Please use this identifier to cite or link to this item:
Title: Timing of brain metastases development in metastatic renal cell cancer patients treated with targeted therapies and survival outcomes: An Australian multicenter study.
Austin Authors: Ha, Francis J;Spain, Lavinia;Dowling, Anthony;Kwan, Edmond M;Pezaro, Carmel;Day, Daphne;Chia, Puey Ling ;Tran, Ben;Pook, David;Weickhardt, Andrew J 
Affiliation: Department of Medical Oncology, St Vincent's Hospital, Melbourne, Victoria, Australia
Olivia Newton-John Cancer Wellness and Research Centre, Austin Health, Heidelberg, Victoria, Australia
Department of Medical Oncology, The Royal Melbourne Hospital, Parkville, Victoria, Australia
Eastern Health and Monash University, Melbourne, Victoria, Australia
Department of Medical Oncology, Monash Health, Melbourne, Victoria, Australia
Issue Date: 30-Jan-2019 2019
Publication information: Asia-Pacific journal of clinical oncology 2019; 15(5): e97-e102
Abstract: Targeted therapy (TT) has improved survival for metastatic renal cell carcinoma (mRCC). However, survival is usually limited if brain metastases (BMs) develop. We aimed to evaluate survival outcomes in mRCC patients based on timing of BM diagnosis. We conducted a multicenter, retrospective study of mRCC patients with BM who received TT at any point between 2005 and 2014. We determined overall survival (OS) from stage IV diagnosis, TT initiation and BM diagnosis, and prognostic factors. Patients were grouped into three categories: synchronous-BM, metachronous-BM diagnosed while conservatively managed (metachronous-BM before TT) and metachronous-BM diagnosed during TT. Survival was calculated by Kaplan-Meier method and predictors were calculated using Cox hazards regression. Incidence of BM was 17% in mRCC patients treated with TT (two centers). Fifty-four mRCC-BM patients were identified from five tertiary centers. Twenty-eight percentage (15/54) had synchronous-BM, 28% (15/54) had metachranous-BM before TT and 44% (24/54) had metachronous-BM during TT. Most had central nervous system (CNS) symptoms at BM diagnosis (78%; 42/54). Median OS from stage IV diagnosis, TT commencement and BM diagnosis was 28 months (95% confidence interval [CI] 16-43), 19 months (95% CI 9-26) and 9 months (95% CI 5-16), respectively. Synchronous-BM group trended toward poorer survival from TT commencement (P = 0.06). Metachronous-BM during TT group had lower survival from BM diagnosis than synchronous-BM and metachronous-BM before TT group (P < 0.001). Eight of 50 deaths (16%) were from neurological complications. The presence of CNS symptoms did not predict worse survival from stage IV diagnosis (P = 0.73). In patients with mRCC, the development of BM while on TT portends shorter prognosis compared with synchronous diagnosis of BM at stage IV disease or metachronous BM developed prior to commencing TT. The presence of CNS symptoms does not predict worse survival.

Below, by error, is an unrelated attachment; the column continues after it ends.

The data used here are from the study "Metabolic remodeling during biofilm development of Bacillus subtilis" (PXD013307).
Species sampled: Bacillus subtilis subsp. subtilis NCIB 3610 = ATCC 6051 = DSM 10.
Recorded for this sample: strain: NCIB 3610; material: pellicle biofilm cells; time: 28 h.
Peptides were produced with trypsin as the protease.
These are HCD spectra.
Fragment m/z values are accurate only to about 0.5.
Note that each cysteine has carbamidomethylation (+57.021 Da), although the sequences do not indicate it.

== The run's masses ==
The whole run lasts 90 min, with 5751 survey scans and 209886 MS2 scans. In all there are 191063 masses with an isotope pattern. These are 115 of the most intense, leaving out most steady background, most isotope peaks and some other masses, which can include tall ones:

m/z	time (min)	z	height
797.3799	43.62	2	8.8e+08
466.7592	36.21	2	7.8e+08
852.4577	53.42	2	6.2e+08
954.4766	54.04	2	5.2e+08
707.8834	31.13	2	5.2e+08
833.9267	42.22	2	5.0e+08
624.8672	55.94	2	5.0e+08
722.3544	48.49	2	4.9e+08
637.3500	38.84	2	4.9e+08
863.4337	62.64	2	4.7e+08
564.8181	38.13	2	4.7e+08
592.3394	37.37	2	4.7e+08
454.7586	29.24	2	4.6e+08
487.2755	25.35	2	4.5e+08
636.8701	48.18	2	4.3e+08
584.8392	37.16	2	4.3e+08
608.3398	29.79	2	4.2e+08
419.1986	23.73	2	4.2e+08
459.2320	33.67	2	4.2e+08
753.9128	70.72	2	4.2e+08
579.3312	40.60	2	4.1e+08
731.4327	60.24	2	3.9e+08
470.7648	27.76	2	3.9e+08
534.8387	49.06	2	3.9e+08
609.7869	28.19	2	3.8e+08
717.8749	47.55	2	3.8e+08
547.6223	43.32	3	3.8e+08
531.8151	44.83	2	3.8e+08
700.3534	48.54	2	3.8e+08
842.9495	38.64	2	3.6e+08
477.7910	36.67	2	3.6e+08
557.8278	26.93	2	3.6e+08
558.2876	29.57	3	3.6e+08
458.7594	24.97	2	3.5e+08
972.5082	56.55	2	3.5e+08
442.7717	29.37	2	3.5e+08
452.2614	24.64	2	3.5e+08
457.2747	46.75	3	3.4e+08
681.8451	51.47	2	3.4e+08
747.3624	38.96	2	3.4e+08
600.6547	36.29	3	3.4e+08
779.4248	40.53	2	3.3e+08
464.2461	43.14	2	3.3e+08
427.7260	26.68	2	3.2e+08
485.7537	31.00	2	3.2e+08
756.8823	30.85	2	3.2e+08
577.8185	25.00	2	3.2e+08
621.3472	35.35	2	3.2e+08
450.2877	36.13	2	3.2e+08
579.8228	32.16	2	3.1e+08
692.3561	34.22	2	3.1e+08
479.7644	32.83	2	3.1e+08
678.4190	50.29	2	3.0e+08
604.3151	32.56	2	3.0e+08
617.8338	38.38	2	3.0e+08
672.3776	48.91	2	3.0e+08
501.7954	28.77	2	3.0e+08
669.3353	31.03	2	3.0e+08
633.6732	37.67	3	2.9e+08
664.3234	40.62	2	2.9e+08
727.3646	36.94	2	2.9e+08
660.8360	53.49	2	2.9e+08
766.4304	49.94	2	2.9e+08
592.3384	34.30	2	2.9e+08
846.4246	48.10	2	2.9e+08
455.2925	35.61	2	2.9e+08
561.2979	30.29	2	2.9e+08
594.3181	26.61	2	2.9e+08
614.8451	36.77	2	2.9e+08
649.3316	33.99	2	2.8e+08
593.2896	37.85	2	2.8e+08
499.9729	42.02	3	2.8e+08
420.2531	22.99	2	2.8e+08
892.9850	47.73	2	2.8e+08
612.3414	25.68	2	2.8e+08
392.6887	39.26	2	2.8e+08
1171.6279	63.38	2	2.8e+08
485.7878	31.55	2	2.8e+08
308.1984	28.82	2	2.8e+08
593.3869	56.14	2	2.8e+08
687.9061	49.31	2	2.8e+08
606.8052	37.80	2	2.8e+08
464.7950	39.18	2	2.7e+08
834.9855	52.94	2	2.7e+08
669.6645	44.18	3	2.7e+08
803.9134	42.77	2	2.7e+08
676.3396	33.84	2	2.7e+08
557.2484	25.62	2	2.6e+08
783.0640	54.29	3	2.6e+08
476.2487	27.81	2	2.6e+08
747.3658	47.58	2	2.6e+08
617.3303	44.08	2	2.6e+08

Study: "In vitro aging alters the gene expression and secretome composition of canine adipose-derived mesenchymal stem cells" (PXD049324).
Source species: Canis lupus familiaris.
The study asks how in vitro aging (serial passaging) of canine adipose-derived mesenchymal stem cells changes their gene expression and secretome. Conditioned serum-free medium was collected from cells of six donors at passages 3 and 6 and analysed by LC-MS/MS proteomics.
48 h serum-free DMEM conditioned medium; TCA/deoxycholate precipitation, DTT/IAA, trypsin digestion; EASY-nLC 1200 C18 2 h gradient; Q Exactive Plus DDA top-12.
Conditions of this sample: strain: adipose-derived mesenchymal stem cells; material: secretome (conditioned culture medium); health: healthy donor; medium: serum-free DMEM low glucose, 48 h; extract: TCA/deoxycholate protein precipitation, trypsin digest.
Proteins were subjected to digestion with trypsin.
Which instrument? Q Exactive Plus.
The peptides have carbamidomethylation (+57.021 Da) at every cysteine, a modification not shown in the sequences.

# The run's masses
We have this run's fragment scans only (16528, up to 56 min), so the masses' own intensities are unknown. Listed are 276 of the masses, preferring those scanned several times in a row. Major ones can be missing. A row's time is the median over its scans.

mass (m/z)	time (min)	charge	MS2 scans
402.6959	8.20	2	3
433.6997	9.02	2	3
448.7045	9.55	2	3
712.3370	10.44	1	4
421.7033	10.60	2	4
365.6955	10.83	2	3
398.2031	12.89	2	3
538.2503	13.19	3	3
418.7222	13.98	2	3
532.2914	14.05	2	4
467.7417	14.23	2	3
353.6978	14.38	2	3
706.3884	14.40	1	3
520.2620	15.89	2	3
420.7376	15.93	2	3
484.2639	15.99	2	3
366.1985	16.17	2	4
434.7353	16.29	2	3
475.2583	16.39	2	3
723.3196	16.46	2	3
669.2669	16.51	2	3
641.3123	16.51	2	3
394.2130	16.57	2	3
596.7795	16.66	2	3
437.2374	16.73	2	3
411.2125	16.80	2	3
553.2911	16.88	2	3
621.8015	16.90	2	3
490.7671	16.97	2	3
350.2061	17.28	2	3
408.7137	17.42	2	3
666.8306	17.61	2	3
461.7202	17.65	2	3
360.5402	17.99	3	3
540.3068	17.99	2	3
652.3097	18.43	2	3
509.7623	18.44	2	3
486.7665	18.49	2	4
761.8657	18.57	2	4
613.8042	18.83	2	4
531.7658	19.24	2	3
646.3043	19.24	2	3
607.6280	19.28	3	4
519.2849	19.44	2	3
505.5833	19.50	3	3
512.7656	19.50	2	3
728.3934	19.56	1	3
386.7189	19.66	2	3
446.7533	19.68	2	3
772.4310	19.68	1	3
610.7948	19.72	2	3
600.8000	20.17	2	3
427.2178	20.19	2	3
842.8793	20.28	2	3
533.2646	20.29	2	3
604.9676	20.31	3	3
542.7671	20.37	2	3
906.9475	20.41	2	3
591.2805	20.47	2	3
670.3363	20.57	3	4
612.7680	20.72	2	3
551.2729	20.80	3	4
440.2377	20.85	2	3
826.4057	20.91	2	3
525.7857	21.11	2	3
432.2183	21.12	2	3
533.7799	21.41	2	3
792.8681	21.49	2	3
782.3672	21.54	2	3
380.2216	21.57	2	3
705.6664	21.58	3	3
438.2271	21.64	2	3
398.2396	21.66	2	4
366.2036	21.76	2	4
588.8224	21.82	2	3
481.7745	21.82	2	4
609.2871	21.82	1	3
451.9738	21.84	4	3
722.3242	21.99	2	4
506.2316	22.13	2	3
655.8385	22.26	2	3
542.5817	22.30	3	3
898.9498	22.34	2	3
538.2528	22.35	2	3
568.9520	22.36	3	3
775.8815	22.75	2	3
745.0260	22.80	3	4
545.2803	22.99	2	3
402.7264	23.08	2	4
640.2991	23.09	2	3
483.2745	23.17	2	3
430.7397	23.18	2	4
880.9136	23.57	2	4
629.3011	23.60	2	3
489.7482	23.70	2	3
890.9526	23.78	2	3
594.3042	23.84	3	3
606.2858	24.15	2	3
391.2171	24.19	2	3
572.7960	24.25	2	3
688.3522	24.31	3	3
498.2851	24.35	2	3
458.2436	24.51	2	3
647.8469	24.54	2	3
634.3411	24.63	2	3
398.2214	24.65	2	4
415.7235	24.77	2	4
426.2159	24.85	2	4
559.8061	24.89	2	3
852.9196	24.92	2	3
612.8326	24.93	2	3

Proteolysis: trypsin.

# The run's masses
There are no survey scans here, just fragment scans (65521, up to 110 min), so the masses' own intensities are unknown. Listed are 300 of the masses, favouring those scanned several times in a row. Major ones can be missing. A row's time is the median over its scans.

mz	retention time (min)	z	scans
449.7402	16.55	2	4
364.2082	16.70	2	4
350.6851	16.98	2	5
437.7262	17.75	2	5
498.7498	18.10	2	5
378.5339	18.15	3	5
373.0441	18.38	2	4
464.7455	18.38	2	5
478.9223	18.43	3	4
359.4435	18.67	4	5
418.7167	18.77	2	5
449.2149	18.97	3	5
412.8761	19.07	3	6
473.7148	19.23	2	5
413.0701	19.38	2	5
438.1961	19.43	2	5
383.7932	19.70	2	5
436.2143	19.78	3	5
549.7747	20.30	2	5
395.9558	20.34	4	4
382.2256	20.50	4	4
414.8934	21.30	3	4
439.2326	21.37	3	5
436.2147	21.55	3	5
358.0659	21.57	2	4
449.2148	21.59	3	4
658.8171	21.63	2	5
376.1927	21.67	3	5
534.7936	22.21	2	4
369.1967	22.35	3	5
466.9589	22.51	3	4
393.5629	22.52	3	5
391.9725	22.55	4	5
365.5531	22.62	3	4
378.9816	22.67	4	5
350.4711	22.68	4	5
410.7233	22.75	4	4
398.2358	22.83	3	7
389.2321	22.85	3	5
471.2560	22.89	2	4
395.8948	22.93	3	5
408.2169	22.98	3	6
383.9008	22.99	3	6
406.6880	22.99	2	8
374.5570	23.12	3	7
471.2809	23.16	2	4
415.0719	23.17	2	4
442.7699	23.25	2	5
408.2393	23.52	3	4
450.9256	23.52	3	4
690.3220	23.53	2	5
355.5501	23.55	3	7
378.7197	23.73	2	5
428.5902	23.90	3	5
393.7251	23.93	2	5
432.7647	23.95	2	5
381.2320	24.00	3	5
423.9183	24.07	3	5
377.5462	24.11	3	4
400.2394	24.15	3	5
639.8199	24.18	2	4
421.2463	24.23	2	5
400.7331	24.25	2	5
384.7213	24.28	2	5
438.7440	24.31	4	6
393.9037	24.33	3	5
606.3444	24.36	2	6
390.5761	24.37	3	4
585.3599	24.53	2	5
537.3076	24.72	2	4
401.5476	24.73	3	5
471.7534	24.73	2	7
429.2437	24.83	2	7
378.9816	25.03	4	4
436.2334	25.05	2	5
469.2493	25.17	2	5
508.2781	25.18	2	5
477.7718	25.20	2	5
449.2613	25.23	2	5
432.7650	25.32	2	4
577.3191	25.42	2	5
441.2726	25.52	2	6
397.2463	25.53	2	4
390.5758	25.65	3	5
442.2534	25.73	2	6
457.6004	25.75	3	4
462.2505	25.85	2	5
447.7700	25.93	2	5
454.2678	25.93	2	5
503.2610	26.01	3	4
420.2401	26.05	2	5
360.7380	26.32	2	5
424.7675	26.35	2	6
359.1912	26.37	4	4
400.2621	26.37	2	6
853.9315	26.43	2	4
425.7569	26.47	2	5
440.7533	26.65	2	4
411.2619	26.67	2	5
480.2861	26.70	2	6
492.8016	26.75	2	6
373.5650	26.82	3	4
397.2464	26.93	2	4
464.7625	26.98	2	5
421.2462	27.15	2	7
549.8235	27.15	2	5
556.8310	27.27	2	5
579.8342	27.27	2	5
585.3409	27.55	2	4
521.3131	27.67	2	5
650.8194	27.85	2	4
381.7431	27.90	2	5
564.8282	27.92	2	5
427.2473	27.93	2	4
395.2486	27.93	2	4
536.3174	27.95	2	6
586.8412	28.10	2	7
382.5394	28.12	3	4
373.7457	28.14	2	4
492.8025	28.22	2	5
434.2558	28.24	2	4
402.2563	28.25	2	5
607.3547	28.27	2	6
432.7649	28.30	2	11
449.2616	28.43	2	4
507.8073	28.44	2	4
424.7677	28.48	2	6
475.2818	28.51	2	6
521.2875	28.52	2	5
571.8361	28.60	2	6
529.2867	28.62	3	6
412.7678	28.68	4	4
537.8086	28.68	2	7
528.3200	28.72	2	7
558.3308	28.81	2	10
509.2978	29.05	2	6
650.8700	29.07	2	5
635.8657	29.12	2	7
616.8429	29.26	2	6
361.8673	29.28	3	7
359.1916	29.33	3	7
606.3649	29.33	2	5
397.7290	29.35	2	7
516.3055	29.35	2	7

DOI: 10.1111/ajco.13109
ORCID: 0000-0003-3206-5725
PubMed URL: 30701671
Type: Journal Article
Subjects: brain metastasis
renal cell carcinoma
targeted therapy
Appears in Collections:Journal articles

Show full item record

Page view(s)

checked on Nov 25, 2022

Google ScholarTM


Items in AHRO are protected by copyright, with all rights reserved, unless otherwise indicated.